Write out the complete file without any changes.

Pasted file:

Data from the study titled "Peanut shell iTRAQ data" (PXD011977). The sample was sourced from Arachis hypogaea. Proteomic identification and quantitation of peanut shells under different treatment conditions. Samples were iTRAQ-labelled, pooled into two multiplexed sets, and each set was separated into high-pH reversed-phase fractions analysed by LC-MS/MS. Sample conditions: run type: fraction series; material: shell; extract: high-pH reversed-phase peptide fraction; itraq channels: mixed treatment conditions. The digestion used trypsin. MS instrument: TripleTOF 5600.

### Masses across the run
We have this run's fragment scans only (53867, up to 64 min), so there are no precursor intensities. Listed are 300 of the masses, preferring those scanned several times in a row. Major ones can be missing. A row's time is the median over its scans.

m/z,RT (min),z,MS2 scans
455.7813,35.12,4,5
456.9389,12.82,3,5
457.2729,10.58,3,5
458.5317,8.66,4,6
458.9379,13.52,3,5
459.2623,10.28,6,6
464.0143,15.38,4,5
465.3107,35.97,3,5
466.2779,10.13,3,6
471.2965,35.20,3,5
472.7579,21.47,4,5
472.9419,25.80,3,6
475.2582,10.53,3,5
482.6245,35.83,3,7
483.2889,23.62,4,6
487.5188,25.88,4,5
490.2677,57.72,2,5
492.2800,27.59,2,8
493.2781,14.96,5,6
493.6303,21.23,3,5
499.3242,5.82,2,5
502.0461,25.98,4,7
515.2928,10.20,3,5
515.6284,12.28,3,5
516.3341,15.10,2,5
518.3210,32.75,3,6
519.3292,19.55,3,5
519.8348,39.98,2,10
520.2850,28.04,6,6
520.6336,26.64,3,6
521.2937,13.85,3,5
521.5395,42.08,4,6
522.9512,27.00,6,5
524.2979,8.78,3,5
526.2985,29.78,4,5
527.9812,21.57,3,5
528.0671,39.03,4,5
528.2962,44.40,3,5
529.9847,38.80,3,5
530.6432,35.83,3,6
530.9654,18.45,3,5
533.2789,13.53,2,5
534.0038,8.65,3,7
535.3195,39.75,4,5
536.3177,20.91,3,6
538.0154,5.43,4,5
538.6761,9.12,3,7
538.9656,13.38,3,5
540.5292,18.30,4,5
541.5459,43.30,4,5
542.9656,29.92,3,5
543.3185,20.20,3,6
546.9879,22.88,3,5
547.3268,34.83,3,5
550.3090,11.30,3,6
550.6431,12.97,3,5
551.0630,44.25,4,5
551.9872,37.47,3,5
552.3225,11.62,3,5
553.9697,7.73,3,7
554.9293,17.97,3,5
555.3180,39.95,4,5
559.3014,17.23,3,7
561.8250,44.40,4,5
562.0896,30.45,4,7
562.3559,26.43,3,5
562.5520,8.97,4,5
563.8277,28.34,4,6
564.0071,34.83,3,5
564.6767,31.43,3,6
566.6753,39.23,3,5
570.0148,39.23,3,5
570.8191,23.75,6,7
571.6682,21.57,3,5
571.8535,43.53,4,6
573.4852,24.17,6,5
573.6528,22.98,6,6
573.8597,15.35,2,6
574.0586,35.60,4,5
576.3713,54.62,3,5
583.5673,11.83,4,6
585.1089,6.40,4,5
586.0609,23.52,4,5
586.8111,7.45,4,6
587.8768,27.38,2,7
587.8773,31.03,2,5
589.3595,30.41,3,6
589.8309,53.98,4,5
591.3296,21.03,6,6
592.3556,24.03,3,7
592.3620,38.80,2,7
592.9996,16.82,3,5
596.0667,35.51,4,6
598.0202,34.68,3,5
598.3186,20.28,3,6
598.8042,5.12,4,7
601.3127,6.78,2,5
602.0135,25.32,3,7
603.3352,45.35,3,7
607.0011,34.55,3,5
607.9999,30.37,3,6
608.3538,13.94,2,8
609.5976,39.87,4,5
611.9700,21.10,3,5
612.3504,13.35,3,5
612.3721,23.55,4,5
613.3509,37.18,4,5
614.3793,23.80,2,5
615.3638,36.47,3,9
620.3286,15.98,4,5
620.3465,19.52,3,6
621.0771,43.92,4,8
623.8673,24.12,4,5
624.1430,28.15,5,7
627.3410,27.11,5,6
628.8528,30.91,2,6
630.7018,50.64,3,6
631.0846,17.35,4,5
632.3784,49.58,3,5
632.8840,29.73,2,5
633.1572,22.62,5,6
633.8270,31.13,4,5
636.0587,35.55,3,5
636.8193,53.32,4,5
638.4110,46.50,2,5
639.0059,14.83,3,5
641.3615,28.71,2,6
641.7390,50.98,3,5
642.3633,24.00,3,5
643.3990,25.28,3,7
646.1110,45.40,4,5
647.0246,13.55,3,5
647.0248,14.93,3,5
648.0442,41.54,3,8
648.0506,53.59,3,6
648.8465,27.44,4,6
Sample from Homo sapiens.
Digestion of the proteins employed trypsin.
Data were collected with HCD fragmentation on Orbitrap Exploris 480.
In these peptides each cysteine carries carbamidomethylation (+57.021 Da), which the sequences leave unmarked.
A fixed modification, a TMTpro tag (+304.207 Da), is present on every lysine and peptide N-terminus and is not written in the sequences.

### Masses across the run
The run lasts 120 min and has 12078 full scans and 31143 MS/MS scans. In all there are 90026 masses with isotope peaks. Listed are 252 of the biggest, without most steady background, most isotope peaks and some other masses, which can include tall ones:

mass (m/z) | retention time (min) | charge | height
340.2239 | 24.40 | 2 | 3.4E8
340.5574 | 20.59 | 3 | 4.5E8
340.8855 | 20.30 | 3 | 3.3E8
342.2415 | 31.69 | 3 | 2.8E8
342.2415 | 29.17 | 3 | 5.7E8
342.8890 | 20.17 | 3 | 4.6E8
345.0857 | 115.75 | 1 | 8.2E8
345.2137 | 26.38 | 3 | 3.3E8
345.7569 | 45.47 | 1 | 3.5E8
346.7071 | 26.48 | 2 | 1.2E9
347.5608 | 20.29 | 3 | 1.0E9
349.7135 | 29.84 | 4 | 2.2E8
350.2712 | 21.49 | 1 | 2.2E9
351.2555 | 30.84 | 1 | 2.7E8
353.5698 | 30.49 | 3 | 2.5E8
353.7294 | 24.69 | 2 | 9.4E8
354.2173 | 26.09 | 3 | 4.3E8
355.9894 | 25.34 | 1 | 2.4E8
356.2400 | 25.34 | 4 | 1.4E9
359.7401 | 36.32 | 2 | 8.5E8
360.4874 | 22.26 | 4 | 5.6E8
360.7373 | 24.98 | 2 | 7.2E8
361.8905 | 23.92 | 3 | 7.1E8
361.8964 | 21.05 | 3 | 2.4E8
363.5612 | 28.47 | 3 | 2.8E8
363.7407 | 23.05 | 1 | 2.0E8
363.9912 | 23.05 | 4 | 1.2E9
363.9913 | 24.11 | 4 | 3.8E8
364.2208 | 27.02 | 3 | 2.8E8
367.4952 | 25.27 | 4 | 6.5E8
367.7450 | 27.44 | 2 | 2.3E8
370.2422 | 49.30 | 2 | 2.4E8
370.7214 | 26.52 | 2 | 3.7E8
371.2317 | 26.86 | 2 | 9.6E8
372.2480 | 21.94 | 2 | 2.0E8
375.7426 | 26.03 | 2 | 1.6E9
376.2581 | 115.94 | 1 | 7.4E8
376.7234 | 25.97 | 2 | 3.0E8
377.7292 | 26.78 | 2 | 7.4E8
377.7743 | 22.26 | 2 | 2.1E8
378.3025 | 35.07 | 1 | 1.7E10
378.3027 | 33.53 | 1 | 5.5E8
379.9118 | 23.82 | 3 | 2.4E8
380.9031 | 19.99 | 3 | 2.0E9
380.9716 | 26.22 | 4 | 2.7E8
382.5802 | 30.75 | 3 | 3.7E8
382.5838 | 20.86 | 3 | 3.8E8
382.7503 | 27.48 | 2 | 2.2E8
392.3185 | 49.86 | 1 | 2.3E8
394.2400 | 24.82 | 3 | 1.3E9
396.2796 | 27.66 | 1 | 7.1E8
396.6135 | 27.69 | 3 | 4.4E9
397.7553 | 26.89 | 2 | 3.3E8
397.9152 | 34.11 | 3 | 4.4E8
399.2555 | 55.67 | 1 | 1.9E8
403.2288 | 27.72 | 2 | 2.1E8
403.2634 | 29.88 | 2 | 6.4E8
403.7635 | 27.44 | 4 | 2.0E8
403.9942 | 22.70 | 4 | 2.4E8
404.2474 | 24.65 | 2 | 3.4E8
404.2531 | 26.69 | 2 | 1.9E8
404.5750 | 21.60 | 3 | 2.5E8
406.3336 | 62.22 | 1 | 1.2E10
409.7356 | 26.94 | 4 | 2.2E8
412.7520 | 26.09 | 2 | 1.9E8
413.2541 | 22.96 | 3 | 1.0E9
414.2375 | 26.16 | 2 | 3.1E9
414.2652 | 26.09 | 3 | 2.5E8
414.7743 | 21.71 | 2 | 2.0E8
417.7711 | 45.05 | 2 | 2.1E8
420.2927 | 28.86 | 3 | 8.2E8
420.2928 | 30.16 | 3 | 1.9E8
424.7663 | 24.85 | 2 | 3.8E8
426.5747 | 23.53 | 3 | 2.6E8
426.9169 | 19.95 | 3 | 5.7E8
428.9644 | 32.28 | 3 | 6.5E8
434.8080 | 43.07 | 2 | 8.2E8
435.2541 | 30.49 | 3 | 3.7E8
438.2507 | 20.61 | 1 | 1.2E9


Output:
Data from the study titled "Peanut shell iTRAQ data" (PXD011977). The sample was sourced from Arachis hypogaea. Proteomic identification and quantitation of peanut shells under different treatment conditions. Samples were iTRAQ-labelled, pooled into two multiplexed sets, and each set was separated into high-pH reversed-phase fractions analysed by LC-MS/MS. Sample conditions: run type: fraction series; material: shell; extract: high-pH reversed-phase peptide fraction; itraq channels: mixed treatment conditions. The digestion used trypsin. MS instrument: TripleTOF 5600.

### Masses across the run
We have this run's fragment scans only (53867, up to 64 min), so there are no precursor intensities. Listed are 300 of the masses, preferring those scanned several times in a row. Major ones can be missing. A row's time is the median over its scans.

m/z,RT (min),z,MS2 scans
455.7813,35.12,4,5
456.9389,12.82,3,5
457.2729,10.58,3,5
458.5317,8.66,4,6
458.9379,13.52,3,5
459.2623,10.28,6,6
464.0143,15.38,4,5
465.3107,35.97,3,5
466.2779,10.13,3,6
471.2965,35.20,3,5
472.7579,21.47,4,5
472.9419,25.80,3,6
475.2582,10.53,3,5
482.6245,35.83,3,7
483.2889,23.62,4,6
487.5188,25.88,4,5
490.2677,57.72,2,5
492.2800,27.59,2,8
493.2781,14.96,5,6
493.6303,21.23,3,5
499.3242,5.82,2,5
502.0461,25.98,4,7
515.2928,10.20,3,5
515.6284,12.28,3,5
516.3341,15.10,2,5
518.3210,32.75,3,6
519.3292,19.55,3,5
519.8348,39.98,2,10
520.2850,28.04,6,6
520.6336,26.64,3,6
521.2937,13.85,3,5
521.5395,42.08,4,6
522.9512,27.00,6,5
524.2979,8.78,3,5
526.2985,29.78,4,5
527.9812,21.57,3,5
528.0671,39.03,4,5
528.2962,44.40,3,5
529.9847,38.80,3,5
530.6432,35.83,3,6
530.9654,18.45,3,5
533.2789,13.53,2,5
534.0038,8.65,3,7
535.3195,39.75,4,5
536.3177,20.91,3,6
538.0154,5.43,4,5
538.6761,9.12,3,7
538.9656,13.38,3,5
540.5292,18.30,4,5
541.5459,43.30,4,5
542.9656,29.92,3,5
543.3185,20.20,3,6
546.9879,22.88,3,5
547.3268,34.83,3,5
550.3090,11.30,3,6
550.6431,12.97,3,5
551.0630,44.25,4,5
551.9872,37.47,3,5
552.3225,11.62,3,5
553.9697,7.73,3,7
554.9293,17.97,3,5
555.3180,39.95,4,5
559.3014,17.23,3,7
561.8250,44.40,4,5
562.0896,30.45,4,7
562.3559,26.43,3,5
562.5520,8.97,4,5
563.8277,28.34,4,6
564.0071,34.83,3,5
564.6767,31.43,3,6
566.6753,39.23,3,5
570.0148,39.23,3,5
570.8191,23.75,6,7
571.6682,21.57,3,5
571.8535,43.53,4,6
573.4852,24.17,6,5
573.6528,22.98,6,6
573.8597,15.35,2,6
574.0586,35.60,4,5
576.3713,54.62,3,5
583.5673,11.83,4,6
585.1089,6.40,4,5
586.0609,23.52,4,5
586.8111,7.45,4,6
587.8768,27.38,2,7
587.8773,31.03,2,5
589.3595,30.41,3,6
589.8309,53.98,4,5
591.3296,21.03,6,6
592.3556,24.03,3,7
592.3620,38.80,2,7
592.9996,16.82,3,5
596.0667,35.51,4,6
598.0202,34.68,3,5
598.3186,20.28,3,6
598.8042,5.12,4,7
601.3127,6.78,2,5
602.0135,25.32,3,7
603.3352,45.35,3,7
607.0011,34.55,3,5
607.9999,30.37,3,6
608.3538,13.94,2,8
609.5976,39.87,4,5
611.9700,21.10,3,5
612.3504,13.35,3,5
612.3721,23.55,4,5
613.3509,37.18,4,5
614.3793,23.80,2,5
615.3638,36.47,3,9
620.3286,15.98,4,5
620.3465,19.52,3,6
621.0771,43.92,4,8
623.8673,24.12,4,5
624.1430,28.15,5,7
627.3410,27.11,5,6
628.8528,30.91,2,6
630.7018,50.64,3,6
631.0846,17.35,4,5
632.3784,49.58,3,5
632.8840,29.73,2,5
633.1572,22.62,5,6
633.8270,31.13,4,5
636.0587,35.55,3,5
636.8193,53.32,4,5
638.4110,46.50,2,5
639.0059,14.83,3,5
641.3615,28.71,2,6
641.7390,50.98,3,5
642.3633,24.00,3,5
643.3990,25.28,3,7
646.1110,45.40,4,5
647.0246,13.55,3,5
647.0248,14.93,3,5
648.0442,41.54,3,8
648.0506,53.59,3,6
648.8465,27.44,4,6
Sample from Homo sapiens.
Digestion of the proteins employed trypsin.
Data were collected with HCD fragmentation on Orbitrap Exploris 480.
In these peptides each cysteine carries carbamidomethylation (+57.021 Da), which the sequences leave unmarked.
A fixed modification, a TMTpro tag (+304.207 Da), is present on every lysine and peptide N-terminus and is not written in the sequences.

### Masses across the run
The run lasts 120 min and has 12078 full scans and 31143 MS/MS scans. In all there are 90026 masses with isotope peaks. Listed are 252 of the biggest, without most steady background, most isotope peaks and some other masses, which can include tall ones:

mass (m/z) | retention time (min) | charge | height
340.2239 | 24.40 | 2 | 3.4E8
340.5574 | 20.59 | 3 | 4.5E8
340.8855 | 20.30 | 3 | 3.3E8
342.2415 | 31.69 | 3 | 2.8E8
342.2415 | 29.17 | 3 | 5.7E8
342.8890 | 20.17 | 3 | 4.6E8
345.0857 | 115.75 | 1 | 8.2E8
345.2137 | 26.38 | 3 | 3.3E8
345.7569 | 45.47 | 1 | 3.5E8
346.7071 | 26.48 | 2 | 1.2E9
347.5608 | 20.29 | 3 | 1.0E9
349.7135 | 29.84 | 4 | 2.2E8
350.2712 | 21.49 | 1 | 2.2E9
351.2555 | 30.84 | 1 | 2.7E8
353.5698 | 30.49 | 3 | 2.5E8
353.7294 | 24.69 | 2 | 9.4E8
354.2173 | 26.09 | 3 | 4.3E8
355.9894 | 25.34 | 1 | 2.4E8
356.2400 | 25.34 | 4 | 1.4E9
359.7401 | 36.32 | 2 | 8.5E8
360.4874 | 22.26 | 4 | 5.6E8
360.7373 | 24.98 | 2 | 7.2E8
361.8905 | 23.92 | 3 | 7.1E8
361.8964 | 21.05 | 3 | 2.4E8
363.5612 | 28.47 | 3 | 2.8E8
363.7407 | 23.05 | 1 | 2.0E8
363.9912 | 23.05 | 4 | 1.2E9
363.9913 | 24.11 | 4 | 3.8E8
364.2208 | 27.02 | 3 | 2.8E8
367.4952 | 25.27 | 4 | 6.5E8
367.7450 | 27.44 | 2 | 2.3E8
370.2422 | 49.30 | 2 | 2.4E8
370.7214 | 26.52 | 2 | 3.7E8
371.2317 | 26.86 | 2 | 9.6E8
372.2480 | 21.94 | 2 | 2.0E8
375.7426 | 26.03 | 2 | 1.6E9
376.2581 | 115.94 | 1 | 7.4E8
376.7234 | 25.97 | 2 | 3.0E8
377.7292 | 26.78 | 2 | 7.4E8
377.7743 | 22.26 | 2 | 2.1E8
378.3025 | 35.07 | 1 | 1.7E10
378.3027 | 33.53 | 1 | 5.5E8
379.9118 | 23.82 | 3 | 2.4E8
380.9031 | 19.99 | 3 | 2.0E9
380.9716 | 26.22 | 4 | 2.7E8
382.5802 | 30.75 | 3 | 3.7E8
382.5838 | 20.86 | 3 | 3.8E8
382.7503 | 27.48 | 2 | 2.2E8
392.3185 | 49.86 | 1 | 2.3E8
394.2400 | 24.82 | 3 | 1.3E9
396.2796 | 27.66 | 1 | 7.1E8
396.6135 | 27.69 | 3 | 4.4E9
397.7553 | 26.89 | 2 | 3.3E8
397.9152 | 34.11 | 3 | 4.4E8
399.2555 | 55.67 | 1 | 1.9E8
403.2288 | 27.72 | 2 | 2.1E8
403.2634 | 29.88 | 2 | 6.4E8
403.7635 | 27.44 | 4 | 2.0E8
403.9942 | 22.70 | 4 | 2.4E8
404.2474 | 24.65 | 2 | 3.4E8
404.2531 | 26.69 | 2 | 1.9E8
404.5750 | 21.60 | 3 | 2.5E8
406.3336 | 62.22 | 1 | 1.2E10
409.7356 | 26.94 | 4 | 2.2E8
412.7520 | 26.09 | 2 | 1.9E8
413.2541 | 22.96 | 3 | 1.0E9
414.2375 | 26.16 | 2 | 3.1E9
414.2652 | 26.09 | 3 | 2.5E8
414.7743 | 21.71 | 2 | 2.0E8
417.7711 | 45.05 | 2 | 2.1E8
420.2927 | 28.86 | 3 | 8.2E8
420.2928 | 30.16 | 3 | 1.9E8
424.7663 | 24.85 | 2 | 3.8E8
426.5747 | 23.53 | 3 | 2.6E8
426.9169 | 19.95 | 3 | 5.7E8
428.9644 | 32.28 | 3 | 6.5E8
434.8080 | 43.07 | 2 | 8.2E8
435.2541 | 30.49 | 3 | 3.7E8
438.2507 | 20.61 | 1 | 1.2E9